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How immigrants are redefining 'American' in Southern California

Report: Immigration tops federal law enforcement spending

A US Border Patrol vehicle drives along the fence separating the US from Mexico, near the town of Nogales, Sonora, Mexico, on July 31, 2010.
A US Border Patrol vehicle drives along the fence separating the US from Mexico, near the town of Nogales, Sonora, Mexico, on July 31, 2010. Alfredo Estrella/Getty Images

The United States government spent more money on immigration enforcement in fiscal year 2012 than it did on other federal law enforcement agencies combined, says a new report that details enforcement programs and spending.

Over a quarter century, spending on immigration enforcement has added up to nearly $187 billion. That's closer to $219 billion in 2012 dollars. The federal data is included in a new report titled "Immigration Enforcement in the United States: The Rise of a Formidable Machinery." One of its authors is Doris Meissner, former commissioner of the U.S. Immigration and Naturalization Service, the agency that preceded Homeland Security. She and others produced the report for an independent think tank, the Migration Policy Institute.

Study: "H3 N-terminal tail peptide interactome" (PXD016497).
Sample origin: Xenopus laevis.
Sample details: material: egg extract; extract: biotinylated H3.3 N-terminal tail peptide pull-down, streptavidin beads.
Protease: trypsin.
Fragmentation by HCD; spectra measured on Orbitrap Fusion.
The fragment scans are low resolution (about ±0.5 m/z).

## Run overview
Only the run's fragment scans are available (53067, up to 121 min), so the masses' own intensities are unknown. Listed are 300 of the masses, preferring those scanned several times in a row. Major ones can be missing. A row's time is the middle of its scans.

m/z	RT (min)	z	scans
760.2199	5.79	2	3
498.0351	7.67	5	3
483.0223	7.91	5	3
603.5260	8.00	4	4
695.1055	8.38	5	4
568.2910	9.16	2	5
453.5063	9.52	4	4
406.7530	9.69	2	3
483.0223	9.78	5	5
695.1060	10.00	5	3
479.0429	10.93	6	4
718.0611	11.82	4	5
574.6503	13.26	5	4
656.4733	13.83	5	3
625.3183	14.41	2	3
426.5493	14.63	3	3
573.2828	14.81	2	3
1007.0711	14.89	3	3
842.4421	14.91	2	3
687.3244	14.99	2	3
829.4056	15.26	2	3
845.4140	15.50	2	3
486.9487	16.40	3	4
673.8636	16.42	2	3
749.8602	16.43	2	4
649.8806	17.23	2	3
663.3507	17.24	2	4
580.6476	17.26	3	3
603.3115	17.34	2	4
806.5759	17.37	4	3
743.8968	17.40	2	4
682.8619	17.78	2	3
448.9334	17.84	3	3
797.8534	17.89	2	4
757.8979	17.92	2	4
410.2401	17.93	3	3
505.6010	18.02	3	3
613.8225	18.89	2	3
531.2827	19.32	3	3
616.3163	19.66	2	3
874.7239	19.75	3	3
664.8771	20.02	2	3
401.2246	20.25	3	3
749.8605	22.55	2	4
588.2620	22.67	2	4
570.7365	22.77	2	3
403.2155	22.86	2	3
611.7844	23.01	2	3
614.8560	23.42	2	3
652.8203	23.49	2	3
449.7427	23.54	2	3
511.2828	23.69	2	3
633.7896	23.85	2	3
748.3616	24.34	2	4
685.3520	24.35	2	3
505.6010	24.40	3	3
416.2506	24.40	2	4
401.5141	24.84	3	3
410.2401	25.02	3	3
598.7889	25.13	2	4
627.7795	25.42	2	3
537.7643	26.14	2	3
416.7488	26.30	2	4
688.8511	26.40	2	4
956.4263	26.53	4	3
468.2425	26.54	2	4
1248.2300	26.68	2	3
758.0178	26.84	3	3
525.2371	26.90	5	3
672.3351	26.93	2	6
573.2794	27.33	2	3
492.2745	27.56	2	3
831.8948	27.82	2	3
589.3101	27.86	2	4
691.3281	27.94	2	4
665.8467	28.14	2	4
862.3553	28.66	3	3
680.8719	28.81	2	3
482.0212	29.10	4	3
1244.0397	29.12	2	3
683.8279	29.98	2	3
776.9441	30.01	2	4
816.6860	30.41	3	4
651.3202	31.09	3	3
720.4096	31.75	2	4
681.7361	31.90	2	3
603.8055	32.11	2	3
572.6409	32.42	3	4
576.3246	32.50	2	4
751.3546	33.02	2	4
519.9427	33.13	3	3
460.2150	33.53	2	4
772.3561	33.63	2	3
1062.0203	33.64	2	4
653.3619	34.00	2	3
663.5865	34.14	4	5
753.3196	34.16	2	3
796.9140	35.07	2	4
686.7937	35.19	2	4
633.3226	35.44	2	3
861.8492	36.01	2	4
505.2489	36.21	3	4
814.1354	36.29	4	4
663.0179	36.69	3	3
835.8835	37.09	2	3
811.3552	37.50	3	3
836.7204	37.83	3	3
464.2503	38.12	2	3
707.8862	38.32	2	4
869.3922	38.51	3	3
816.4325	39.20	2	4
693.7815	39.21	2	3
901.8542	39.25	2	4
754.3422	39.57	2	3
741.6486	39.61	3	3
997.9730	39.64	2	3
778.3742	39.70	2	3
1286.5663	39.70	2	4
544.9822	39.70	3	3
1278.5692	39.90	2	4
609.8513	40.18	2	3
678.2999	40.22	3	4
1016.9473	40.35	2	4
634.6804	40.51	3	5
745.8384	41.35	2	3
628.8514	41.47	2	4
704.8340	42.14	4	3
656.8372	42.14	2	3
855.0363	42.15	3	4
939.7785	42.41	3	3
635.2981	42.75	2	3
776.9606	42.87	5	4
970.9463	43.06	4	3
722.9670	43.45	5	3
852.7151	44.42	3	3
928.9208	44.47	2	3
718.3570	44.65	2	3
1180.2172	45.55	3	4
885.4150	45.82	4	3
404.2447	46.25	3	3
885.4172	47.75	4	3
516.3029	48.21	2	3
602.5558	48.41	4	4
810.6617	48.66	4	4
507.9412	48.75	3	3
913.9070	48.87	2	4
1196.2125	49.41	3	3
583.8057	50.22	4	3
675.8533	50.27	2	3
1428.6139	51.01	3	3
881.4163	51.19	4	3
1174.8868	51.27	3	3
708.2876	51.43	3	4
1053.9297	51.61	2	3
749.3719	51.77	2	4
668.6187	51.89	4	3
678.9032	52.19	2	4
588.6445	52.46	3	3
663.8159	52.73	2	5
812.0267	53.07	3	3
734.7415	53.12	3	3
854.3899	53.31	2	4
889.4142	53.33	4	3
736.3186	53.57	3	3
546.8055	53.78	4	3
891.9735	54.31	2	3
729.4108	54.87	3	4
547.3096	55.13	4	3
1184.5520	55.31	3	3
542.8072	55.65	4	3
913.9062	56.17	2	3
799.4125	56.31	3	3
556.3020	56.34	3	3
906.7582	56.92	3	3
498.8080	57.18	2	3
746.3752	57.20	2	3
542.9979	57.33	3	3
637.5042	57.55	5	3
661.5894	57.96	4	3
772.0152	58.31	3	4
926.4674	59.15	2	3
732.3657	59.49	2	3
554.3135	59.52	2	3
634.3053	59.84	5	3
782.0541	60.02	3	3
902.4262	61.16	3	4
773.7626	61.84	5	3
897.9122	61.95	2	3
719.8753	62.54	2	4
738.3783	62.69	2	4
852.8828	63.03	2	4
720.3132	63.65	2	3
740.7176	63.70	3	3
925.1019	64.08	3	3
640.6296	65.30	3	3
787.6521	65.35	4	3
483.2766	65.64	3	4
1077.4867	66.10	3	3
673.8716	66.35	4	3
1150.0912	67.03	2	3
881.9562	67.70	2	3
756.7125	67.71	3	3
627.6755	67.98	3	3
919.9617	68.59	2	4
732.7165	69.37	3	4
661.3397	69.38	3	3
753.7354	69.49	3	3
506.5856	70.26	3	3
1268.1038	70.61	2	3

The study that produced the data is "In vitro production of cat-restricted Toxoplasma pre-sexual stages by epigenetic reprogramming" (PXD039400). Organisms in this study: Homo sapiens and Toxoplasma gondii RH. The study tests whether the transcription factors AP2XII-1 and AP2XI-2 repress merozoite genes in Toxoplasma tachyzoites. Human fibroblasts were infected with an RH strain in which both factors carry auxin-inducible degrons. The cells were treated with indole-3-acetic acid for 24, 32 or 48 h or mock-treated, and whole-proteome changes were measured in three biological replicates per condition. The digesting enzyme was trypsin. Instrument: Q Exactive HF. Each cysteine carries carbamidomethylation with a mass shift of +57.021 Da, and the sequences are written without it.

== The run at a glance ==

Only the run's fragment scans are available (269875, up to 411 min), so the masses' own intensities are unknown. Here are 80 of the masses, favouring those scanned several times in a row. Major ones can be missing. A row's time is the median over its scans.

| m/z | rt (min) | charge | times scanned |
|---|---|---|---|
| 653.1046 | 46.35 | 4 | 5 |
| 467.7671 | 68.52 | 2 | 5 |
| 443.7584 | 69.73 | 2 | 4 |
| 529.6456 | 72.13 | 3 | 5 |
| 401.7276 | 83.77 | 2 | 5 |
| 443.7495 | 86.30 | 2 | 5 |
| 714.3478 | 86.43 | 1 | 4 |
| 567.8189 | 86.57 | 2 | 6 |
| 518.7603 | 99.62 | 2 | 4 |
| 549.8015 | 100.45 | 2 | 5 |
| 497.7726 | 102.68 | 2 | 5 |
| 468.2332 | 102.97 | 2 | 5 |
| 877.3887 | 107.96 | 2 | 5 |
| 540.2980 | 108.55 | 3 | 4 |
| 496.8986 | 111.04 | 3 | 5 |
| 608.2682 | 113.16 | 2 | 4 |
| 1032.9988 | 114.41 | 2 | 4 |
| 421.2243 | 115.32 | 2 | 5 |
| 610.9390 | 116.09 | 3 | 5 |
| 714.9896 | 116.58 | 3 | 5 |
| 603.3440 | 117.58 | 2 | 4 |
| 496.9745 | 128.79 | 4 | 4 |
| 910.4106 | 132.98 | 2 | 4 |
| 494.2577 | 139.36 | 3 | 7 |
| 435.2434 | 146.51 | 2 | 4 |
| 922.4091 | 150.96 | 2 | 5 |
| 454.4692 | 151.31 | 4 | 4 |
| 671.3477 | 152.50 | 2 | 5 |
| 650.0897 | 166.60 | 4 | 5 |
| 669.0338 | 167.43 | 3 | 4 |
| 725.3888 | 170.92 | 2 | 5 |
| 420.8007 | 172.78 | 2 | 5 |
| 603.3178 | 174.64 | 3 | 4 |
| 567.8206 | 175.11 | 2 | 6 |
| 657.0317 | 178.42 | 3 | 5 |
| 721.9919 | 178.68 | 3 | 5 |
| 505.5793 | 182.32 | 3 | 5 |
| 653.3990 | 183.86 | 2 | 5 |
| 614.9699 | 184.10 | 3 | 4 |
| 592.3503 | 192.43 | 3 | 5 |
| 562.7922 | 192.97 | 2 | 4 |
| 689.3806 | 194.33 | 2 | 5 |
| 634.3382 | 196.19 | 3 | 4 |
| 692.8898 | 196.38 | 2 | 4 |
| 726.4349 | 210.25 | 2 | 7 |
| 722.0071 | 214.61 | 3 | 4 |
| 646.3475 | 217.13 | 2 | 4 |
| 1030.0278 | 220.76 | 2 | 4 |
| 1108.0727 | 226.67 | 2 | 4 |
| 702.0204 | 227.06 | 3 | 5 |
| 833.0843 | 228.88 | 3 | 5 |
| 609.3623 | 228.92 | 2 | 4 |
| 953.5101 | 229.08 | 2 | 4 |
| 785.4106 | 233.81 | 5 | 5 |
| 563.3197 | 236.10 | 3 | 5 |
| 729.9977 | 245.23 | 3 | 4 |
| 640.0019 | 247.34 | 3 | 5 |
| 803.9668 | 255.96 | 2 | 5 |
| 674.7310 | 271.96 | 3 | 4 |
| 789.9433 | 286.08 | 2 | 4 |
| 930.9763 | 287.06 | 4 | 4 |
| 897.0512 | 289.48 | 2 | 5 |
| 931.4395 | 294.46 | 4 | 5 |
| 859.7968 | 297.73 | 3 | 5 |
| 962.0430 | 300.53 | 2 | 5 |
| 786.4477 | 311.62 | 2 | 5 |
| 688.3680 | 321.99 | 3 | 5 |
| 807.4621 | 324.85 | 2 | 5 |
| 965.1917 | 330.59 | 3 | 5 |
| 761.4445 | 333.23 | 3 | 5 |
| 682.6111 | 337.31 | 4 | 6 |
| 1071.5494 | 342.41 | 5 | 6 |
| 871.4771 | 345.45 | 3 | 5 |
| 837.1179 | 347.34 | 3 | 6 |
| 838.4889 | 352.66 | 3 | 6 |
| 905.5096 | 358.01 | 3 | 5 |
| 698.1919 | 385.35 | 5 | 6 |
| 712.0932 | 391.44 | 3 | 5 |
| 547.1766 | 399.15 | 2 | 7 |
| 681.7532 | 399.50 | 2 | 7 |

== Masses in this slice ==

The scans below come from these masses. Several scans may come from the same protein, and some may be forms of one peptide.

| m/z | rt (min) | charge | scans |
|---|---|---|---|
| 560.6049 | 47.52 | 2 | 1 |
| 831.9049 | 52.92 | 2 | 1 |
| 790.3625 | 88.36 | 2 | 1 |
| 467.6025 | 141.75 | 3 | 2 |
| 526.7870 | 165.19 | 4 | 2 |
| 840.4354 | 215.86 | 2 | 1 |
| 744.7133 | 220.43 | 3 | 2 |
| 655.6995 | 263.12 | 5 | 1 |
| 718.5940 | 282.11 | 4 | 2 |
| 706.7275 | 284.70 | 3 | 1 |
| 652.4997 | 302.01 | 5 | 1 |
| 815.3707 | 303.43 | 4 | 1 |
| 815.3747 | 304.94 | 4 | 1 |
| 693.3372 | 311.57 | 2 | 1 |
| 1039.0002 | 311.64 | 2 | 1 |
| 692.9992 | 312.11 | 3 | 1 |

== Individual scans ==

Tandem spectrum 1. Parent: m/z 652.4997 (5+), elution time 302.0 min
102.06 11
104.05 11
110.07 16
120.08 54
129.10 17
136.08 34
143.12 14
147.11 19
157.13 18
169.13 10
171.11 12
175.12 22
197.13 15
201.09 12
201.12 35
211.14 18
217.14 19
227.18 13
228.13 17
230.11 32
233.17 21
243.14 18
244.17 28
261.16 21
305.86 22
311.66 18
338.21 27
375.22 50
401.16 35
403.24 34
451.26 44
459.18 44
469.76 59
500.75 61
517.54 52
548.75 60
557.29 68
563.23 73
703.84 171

The report indicates that during the fiscal year that ended last Sept. 30, the Obama administration's spending on U.S. Immigration and Customs Enforcement, U.S. Customs and Border Protection (which oversees the U.S. Border Patrol) and the U.S. Visitor and Immigrant Status Indicator Technology (US-VISIT) program hit $17.9 billion. This exceeded combined expenditures of $14.4 billion for the Federal Bureau of Investigation, the Drug Enforcement Administration, the Secret Service, the U.S. Marshals Service and the Bureau of Alcohol, Tobacco, Firearms and Explosives.

How did immigration enforcement spending get this big? The report charts the evolution of what over the years has become an "enforcement first" strategy, rooted in a time of historically high unauthorized migration to the U.S.  It says the 1986 Immigration Reform and Control Act (IRCA), which proposed stricter enforcement alongside amnesty for immigrants already here, "marked the beginning of the current immigration enforcement era," especially after its enforcement components failed. From the report:

By the mid-2000s, the unauthorized population was estimated to number 11 million to 12 million and affected nearly every part of the country to varying degrees. Thus, illegal immigration and enforcement have been the dominant focus and concern driving immigration policymaking for more than 25 years.

During this time, there has been strong and sustained bipartisan support for strengthened immigration enforcement, along with deep skepticism over the federal government’s will or ability to effectively enforce the nation’s immigration laws. Support for enforcement has been heightened by the inability of lawmakers to bridge political and ideological divides over other reforms to the nation’s immigration policy.